Alibaba’s stock plummets amid a warning about a downturn in China’s spending
Alibaba’s stock has dropped more than 10% in Hong Kong trading after the Chinese online retailer warned of a slowing in customer spending. The firm expects its annual sales to grow at the slowest rate since going public in 2014.
The firm’s challenges with rising competition and Beijing’s regulatory crackdown are highlighted by the poor results.
Alibaba’s US-listed shares fell more than 11% in New York trade on Thursday. In the three months ending in September, its sales increased by 29 per cent to 200.7 billion yuan ($31.4 billion or £23.3 billion), the slowest rate of growth in a year and a half.
The company also stated that it anticipates yearly revenue to expand by 20% to 23%, which is lower than analysts’ expectations.
According to Alibaba CEO Daniel Zhang, the major causes of the decreased growth are more competition and sluggish consumption in China. With new coronavirus outbreaks, power shortages, and concerns about the property market weighing on their attitudes, Chinese customers have become more hesitant about purchasing.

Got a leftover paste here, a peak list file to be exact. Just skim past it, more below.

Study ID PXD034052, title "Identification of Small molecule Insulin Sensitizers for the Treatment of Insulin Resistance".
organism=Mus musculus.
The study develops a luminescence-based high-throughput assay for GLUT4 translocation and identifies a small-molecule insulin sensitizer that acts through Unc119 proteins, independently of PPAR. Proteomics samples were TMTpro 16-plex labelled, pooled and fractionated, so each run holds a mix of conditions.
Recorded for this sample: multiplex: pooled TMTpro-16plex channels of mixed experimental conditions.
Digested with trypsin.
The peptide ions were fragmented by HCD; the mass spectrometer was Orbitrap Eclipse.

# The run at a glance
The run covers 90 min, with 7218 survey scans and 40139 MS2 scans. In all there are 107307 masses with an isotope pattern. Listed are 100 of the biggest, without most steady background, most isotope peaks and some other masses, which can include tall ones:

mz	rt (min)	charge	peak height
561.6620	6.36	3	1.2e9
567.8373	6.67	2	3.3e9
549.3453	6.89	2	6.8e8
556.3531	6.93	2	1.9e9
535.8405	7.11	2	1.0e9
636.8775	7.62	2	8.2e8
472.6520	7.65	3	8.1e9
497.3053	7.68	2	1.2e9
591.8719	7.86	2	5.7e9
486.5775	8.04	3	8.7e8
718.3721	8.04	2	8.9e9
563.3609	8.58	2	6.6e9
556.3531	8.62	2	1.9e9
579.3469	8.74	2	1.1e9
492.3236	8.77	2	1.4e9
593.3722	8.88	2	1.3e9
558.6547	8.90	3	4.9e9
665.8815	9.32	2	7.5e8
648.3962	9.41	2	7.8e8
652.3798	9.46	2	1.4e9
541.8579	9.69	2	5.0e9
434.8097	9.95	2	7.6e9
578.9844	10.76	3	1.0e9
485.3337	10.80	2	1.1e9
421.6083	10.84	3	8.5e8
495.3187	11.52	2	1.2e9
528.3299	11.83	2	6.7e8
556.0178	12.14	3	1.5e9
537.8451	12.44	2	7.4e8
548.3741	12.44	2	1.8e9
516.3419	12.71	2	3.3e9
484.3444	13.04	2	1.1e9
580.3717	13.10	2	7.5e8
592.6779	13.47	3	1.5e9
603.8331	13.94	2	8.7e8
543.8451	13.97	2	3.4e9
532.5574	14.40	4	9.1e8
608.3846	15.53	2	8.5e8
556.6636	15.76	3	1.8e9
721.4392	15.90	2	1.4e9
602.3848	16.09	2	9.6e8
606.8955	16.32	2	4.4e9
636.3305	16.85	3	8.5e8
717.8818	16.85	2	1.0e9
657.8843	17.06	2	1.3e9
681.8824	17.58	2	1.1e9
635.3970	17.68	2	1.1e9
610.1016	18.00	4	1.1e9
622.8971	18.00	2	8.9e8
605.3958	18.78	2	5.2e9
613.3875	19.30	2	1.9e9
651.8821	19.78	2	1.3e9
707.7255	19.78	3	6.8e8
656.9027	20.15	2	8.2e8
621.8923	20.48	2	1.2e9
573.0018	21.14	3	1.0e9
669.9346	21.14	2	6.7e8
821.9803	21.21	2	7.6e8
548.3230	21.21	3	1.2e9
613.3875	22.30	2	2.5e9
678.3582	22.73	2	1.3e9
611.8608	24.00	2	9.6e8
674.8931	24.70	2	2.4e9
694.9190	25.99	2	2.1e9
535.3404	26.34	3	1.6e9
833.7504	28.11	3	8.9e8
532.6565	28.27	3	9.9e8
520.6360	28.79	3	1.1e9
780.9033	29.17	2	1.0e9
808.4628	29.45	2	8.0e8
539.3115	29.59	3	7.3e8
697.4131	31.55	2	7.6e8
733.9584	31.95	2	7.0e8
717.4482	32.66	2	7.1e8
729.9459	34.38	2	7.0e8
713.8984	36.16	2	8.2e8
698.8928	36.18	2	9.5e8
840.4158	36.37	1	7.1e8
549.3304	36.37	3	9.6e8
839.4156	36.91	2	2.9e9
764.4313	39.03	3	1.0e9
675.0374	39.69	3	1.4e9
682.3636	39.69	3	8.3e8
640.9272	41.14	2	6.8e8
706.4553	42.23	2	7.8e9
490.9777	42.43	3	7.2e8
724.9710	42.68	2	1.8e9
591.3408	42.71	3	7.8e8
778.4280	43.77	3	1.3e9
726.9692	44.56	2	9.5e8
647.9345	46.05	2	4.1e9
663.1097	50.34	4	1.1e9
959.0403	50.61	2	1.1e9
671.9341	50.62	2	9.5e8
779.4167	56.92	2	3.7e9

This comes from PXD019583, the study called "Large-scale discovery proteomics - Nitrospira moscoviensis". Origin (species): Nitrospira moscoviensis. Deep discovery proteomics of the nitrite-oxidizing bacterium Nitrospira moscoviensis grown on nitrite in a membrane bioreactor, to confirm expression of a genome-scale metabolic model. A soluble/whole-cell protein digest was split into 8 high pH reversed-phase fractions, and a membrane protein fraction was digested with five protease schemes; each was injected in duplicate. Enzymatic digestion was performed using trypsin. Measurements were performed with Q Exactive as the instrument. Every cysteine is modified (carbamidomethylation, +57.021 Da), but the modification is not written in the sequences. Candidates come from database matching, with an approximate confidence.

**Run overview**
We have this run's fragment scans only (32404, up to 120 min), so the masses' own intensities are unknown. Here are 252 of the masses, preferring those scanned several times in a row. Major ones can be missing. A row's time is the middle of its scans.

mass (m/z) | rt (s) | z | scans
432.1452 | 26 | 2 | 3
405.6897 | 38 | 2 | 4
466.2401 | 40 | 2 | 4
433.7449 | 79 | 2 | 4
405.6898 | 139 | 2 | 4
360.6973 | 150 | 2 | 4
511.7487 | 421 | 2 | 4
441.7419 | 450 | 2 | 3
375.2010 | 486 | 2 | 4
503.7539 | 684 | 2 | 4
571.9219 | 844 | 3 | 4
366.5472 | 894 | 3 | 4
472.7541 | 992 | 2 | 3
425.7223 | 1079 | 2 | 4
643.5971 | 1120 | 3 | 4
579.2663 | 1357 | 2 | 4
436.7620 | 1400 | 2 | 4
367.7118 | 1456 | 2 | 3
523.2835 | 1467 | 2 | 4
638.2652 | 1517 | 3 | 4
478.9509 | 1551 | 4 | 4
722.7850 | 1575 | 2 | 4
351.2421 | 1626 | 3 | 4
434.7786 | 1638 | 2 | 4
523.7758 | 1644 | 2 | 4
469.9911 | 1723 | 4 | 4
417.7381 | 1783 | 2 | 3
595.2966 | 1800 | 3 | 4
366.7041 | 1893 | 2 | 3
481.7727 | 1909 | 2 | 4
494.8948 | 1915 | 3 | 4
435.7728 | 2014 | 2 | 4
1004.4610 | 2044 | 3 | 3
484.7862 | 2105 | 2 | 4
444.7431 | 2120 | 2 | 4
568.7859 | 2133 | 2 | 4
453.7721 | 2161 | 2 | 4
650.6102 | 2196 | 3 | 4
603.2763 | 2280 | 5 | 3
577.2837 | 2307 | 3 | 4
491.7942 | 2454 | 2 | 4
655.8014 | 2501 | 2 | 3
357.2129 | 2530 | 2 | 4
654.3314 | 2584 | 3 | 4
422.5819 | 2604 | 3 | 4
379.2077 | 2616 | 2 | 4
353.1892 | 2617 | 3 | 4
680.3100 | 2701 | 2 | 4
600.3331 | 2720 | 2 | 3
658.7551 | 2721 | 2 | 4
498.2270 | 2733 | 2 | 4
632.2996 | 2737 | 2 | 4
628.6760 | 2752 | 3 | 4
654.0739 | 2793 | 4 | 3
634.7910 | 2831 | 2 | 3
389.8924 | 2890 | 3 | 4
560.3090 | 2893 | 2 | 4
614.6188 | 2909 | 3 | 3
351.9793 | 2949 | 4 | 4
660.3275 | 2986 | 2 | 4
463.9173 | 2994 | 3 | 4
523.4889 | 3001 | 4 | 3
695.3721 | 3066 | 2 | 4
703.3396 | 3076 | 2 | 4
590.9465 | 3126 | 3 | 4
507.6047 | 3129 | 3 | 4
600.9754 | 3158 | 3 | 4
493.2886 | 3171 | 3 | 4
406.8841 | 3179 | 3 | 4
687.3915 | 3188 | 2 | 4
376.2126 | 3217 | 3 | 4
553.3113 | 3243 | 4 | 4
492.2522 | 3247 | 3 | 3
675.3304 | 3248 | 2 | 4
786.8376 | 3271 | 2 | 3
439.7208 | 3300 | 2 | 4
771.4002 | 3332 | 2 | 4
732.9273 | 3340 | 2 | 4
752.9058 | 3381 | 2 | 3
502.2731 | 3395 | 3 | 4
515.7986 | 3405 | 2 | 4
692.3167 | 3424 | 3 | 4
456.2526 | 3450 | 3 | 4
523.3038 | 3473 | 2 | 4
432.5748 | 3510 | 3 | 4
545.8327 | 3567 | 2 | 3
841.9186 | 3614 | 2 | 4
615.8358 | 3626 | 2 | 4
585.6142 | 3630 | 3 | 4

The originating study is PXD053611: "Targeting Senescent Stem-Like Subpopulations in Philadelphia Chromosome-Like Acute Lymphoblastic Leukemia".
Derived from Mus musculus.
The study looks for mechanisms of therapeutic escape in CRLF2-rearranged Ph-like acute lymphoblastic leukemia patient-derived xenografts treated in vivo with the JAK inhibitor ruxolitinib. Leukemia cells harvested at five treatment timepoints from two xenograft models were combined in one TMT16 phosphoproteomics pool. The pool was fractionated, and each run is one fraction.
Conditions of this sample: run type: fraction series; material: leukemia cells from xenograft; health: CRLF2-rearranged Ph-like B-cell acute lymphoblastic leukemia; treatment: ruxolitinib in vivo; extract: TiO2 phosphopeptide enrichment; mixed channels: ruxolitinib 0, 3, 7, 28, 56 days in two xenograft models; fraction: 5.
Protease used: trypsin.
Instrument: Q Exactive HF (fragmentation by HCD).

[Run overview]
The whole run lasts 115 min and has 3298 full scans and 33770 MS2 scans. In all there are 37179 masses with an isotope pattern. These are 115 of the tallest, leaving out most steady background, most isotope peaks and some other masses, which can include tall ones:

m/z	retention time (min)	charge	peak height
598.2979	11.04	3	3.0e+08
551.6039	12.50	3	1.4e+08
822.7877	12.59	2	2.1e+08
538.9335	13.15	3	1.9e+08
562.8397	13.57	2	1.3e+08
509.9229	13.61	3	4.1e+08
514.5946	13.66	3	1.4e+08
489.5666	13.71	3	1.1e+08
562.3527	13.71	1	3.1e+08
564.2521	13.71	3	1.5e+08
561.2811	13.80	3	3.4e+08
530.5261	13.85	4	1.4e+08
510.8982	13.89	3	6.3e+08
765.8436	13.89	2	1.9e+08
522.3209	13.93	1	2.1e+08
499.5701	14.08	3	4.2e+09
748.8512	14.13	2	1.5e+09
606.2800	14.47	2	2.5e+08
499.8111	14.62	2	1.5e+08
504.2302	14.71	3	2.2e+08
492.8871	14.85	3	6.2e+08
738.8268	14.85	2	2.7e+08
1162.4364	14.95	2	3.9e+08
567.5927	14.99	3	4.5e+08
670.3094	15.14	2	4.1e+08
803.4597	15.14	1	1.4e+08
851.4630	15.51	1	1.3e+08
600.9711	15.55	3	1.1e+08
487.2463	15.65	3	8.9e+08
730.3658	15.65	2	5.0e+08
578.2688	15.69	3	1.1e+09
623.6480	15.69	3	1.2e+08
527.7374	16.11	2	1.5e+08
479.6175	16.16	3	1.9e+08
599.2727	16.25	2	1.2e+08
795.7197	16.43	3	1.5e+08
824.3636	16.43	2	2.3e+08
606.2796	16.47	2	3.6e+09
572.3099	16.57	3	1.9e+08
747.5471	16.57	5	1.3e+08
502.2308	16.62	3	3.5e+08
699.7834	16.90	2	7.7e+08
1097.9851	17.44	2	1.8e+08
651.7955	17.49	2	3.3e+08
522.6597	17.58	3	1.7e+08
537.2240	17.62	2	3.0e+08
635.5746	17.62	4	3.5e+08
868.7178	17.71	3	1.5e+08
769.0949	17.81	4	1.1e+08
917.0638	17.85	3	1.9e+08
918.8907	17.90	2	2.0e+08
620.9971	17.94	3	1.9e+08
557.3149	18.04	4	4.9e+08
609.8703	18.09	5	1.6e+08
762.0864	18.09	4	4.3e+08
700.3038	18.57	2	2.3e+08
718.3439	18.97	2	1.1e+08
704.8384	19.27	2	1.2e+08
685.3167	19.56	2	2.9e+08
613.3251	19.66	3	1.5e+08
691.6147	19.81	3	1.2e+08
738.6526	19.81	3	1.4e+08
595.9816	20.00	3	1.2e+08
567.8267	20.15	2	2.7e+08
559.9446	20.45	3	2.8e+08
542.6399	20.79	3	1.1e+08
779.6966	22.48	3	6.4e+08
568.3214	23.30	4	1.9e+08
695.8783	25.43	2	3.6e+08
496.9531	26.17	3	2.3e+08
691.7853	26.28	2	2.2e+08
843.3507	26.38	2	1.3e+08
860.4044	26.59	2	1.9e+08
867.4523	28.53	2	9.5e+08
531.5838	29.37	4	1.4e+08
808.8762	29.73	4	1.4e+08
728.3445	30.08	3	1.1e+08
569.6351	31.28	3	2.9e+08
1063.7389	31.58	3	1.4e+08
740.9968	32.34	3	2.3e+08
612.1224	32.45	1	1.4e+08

Sales from this month’s Singles Day, also known as the “11.11 Global Shopping Festival,” are not included in the latest data.
After Beijing cracked down on firms and China’s economic development slowed, this year’s Alibaba’s usually glitzy celebration was a more subdued affair than in prior years.
The 11-day event’s sales increased at the slowest rate since it began in 2009, gaining 8.5 per cent over the previous year.
Customer spending, however, reached a new high of 540.3 billion yuan.
Beijing has put Alibaba under a lot of scrutinies as a result of new regulations imposed on the country’s top tech giants.
It paid a record $2.8 billion fine earlier this year after a review discovered that it had exploited its market position for years. Alibaba also stated that it would alter its business practices. This year, the company’s stock has lost more than a third of its worth.